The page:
We’ve all seen those “like and share” stories on Facebook, right? Some are harmless, some are funny, but some are dangerous and here’s why.
Let’s say I create a post on Facebook with some great (true or made up, it doesn’t matter) story and ask people to like and share it. People do, and as time goes by it gathers momentum. Now that post’s been liked by tens of thousands of people. It HAS to be a good post, right? Now let’s take that post that’s so liked and edit it. “Look at these cute puppies” or whatever it said before gets completely removed and replaced with an ad for some dodgy product. When people look at that page now, what they see is that tens of thousands of people liked the ad that says “Make millions within a week by doing this one simple thing”. Tens of thousands of people liked it, so it must be good, right? Of course not. It’s a complete scam designed purely to make one person money, and that one person is me! Anyone else who tries it only loses money, but the likes the post has makes it appear that it actually does work. And that in a nutshell is how like farming works and why liking and sharing these posts is bad. The best thing to do if someone sends you one is to break that chain, not like or share it and tell the person who sent it to you why it’s such a bad idea.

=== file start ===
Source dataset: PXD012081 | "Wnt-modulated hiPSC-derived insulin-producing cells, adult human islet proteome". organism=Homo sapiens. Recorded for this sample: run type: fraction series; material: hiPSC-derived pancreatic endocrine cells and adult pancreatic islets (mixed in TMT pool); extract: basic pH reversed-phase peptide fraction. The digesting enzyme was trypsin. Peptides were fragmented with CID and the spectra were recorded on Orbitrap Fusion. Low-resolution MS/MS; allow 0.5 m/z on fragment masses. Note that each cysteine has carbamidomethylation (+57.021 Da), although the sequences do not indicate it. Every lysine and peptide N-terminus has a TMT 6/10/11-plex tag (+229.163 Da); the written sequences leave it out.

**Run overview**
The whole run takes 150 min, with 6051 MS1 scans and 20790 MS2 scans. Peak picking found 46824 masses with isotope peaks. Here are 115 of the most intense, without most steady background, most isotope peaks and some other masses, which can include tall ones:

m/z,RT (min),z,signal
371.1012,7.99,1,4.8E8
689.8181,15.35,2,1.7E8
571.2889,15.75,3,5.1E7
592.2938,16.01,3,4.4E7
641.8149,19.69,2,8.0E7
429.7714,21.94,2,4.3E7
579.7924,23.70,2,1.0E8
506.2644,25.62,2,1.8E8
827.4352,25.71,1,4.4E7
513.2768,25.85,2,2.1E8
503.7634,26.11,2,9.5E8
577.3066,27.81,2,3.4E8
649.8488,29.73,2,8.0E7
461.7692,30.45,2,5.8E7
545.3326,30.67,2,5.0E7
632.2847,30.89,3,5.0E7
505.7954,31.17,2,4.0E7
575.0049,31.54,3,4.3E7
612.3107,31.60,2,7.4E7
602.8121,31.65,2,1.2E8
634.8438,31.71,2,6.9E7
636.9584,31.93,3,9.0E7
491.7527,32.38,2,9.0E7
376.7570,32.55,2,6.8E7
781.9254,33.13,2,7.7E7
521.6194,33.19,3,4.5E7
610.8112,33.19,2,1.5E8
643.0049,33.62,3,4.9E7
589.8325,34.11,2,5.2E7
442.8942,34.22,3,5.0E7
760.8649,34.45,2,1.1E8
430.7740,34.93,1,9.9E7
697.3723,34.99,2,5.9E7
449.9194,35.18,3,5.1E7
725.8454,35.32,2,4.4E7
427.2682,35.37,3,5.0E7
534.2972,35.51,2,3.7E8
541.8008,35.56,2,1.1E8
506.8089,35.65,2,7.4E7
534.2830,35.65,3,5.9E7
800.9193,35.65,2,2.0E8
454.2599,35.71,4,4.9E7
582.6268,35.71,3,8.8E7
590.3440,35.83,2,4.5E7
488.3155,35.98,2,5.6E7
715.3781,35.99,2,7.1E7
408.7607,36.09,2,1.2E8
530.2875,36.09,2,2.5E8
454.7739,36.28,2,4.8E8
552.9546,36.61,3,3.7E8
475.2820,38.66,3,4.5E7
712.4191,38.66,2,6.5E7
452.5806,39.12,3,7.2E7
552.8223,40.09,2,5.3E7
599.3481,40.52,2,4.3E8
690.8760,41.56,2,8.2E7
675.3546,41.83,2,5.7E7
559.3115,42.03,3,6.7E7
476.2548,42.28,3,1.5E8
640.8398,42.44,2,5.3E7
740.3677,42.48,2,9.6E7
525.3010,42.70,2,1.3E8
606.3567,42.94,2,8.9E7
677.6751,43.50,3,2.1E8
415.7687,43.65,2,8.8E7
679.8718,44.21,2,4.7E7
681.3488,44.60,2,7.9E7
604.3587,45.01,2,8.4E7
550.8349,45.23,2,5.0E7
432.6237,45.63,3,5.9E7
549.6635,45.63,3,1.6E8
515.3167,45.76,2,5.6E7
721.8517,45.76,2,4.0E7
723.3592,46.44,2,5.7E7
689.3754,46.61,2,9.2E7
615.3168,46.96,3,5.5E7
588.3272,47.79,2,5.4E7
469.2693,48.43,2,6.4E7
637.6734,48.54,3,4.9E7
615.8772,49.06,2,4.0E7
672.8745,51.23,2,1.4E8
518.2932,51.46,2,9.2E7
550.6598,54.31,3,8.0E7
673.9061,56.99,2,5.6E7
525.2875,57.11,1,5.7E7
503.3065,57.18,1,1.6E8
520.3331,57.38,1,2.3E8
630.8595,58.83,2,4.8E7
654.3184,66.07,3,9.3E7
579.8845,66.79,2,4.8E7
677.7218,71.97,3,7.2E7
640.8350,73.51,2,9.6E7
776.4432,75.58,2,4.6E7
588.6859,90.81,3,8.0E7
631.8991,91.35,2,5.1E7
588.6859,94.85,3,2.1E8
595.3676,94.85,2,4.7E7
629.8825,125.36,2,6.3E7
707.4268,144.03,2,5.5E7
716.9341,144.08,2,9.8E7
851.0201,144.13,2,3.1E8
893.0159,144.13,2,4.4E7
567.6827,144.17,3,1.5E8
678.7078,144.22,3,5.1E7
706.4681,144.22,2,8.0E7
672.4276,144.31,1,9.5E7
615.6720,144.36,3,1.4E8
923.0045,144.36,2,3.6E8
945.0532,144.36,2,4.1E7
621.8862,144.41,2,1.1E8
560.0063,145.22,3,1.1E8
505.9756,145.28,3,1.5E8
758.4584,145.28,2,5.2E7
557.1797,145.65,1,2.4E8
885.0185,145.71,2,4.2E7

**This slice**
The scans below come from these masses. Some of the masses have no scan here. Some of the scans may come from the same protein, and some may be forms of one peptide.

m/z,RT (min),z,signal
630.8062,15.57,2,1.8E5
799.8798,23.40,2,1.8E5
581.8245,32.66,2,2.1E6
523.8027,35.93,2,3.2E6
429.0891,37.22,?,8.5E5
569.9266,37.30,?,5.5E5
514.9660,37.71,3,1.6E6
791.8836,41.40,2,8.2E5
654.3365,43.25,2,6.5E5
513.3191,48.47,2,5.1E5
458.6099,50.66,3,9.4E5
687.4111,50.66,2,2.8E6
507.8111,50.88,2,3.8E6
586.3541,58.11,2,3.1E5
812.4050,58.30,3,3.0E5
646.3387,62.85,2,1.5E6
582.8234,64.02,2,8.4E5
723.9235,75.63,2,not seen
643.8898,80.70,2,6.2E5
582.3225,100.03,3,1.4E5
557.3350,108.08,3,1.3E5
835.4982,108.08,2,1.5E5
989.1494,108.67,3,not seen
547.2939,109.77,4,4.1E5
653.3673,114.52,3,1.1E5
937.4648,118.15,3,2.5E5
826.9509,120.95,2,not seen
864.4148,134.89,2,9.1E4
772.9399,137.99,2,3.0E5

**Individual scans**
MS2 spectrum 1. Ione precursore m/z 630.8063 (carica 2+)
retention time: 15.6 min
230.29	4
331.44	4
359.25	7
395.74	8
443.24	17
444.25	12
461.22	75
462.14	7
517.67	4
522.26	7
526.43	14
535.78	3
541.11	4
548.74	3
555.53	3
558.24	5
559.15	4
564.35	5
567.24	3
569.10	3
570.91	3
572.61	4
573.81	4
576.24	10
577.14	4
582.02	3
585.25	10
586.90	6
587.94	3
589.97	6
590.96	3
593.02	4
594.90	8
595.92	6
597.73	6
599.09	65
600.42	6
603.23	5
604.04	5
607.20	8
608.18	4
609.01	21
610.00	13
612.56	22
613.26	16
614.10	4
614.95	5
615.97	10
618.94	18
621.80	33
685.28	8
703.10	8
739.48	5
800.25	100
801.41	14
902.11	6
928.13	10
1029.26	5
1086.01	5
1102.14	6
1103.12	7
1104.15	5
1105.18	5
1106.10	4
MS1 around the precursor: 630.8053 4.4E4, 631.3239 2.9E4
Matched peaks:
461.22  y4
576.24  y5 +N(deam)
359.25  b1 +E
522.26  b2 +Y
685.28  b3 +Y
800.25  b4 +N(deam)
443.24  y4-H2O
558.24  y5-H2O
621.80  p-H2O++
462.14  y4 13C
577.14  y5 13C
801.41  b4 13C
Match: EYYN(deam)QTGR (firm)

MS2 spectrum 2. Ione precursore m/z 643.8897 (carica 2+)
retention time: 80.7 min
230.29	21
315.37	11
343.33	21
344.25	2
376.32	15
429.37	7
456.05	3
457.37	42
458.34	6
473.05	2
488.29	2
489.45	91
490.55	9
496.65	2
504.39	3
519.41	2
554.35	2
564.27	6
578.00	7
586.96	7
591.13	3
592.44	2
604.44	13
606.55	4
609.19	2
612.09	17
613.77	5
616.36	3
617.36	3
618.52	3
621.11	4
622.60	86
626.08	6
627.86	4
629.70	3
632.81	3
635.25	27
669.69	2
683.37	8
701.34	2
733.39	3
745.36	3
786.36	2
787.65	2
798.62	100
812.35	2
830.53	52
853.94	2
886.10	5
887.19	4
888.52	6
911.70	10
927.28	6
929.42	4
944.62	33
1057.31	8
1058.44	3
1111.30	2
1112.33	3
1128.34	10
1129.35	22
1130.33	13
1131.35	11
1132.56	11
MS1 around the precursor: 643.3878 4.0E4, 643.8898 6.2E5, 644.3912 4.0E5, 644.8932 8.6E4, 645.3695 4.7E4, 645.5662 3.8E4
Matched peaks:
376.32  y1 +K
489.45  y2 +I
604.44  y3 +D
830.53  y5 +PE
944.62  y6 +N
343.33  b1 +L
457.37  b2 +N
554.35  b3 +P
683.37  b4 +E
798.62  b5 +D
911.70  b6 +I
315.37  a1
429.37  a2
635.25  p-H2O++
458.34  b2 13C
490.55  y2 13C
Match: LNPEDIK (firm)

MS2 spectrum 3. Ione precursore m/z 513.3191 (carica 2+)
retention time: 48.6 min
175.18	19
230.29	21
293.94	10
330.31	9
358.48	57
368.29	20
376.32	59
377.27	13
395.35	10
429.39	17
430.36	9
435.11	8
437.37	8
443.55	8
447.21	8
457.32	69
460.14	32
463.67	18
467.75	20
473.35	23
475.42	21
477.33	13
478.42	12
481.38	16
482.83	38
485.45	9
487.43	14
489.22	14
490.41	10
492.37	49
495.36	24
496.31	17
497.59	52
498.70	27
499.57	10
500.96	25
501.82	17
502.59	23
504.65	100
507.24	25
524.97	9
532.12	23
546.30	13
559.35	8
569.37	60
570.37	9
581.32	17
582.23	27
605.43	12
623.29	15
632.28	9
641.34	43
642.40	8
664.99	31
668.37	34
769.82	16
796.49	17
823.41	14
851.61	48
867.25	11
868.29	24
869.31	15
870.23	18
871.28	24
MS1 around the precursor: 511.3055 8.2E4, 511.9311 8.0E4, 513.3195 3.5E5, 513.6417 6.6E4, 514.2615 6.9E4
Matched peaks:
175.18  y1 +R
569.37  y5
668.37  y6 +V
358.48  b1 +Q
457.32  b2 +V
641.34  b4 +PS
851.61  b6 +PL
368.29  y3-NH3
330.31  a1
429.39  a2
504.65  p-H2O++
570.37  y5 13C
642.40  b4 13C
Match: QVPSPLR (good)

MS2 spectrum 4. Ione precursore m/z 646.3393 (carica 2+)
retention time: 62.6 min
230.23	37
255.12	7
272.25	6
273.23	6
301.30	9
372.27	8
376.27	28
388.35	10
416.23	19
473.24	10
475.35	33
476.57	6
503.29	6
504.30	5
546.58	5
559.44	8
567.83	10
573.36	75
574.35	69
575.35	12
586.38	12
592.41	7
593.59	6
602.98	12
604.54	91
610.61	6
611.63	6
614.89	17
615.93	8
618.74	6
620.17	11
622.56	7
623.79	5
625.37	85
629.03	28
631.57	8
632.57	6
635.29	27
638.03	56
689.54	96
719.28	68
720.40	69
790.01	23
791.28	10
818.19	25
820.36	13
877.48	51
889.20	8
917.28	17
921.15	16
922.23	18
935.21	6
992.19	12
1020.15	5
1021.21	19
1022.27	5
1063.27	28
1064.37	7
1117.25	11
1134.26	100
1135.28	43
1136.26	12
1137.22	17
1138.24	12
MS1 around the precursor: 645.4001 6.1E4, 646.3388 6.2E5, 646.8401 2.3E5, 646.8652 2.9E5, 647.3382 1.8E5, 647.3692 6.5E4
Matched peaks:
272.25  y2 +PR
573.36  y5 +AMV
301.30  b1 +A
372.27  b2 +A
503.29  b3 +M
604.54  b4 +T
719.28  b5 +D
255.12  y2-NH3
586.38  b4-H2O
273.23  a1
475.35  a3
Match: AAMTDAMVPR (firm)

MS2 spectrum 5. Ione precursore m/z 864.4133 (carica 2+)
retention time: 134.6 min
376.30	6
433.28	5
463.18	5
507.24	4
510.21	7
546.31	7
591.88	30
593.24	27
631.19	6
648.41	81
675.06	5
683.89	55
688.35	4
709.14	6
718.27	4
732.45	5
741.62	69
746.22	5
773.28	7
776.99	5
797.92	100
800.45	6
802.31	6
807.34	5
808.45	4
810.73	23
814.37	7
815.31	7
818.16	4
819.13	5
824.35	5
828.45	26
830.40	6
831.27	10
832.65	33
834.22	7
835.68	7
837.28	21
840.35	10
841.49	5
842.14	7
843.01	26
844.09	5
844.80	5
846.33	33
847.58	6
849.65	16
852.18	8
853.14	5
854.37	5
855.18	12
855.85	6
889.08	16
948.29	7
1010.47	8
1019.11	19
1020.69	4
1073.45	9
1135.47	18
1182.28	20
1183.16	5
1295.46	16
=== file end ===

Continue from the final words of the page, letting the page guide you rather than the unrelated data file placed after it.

Out of curiosity today, I did some research regarding how many posts and topics have been made on our forum in the past 12 months. Here’s what I discovered:
We received 5000 sextortion reports and made 2000 topics. Not all the forms we receive have enough information to be able to post it publicly. In those cases, we have a single topic in a “staff only” area for us to keep track of them. On average, around 1 in every 5 reports we receive are not posted in the public area.
Our 419 section had roughly 8500 posts and 2200 topics. That’s an average of around 23 posts a day.
The romance scam section has 2500 posts in 500 threads.
Our refugee scam section had 300 posts in 16 threads.
These are just in the “scam reports” section of our forum, and doesn’t take into account the work that goes into shutting down scammer websites etc. That’s a lot of work in getting the word out, wouldn’t you say?
Valentines Day is fast approaching, and scammers are going to hit hard on those looking for love online. Back in 2014 we were lucky enough to be able to give a presentation to the dating site industry about the ways to spot romance scammers. Since then, it’s been made into a web based presentation and added to/tweaked on a fairly regular basis to keep up with the latest trends used by scammers. Even today it’s had some extra information added. If you want to check it out, it’s at https://scamsurvivors.com/romancescammers/#/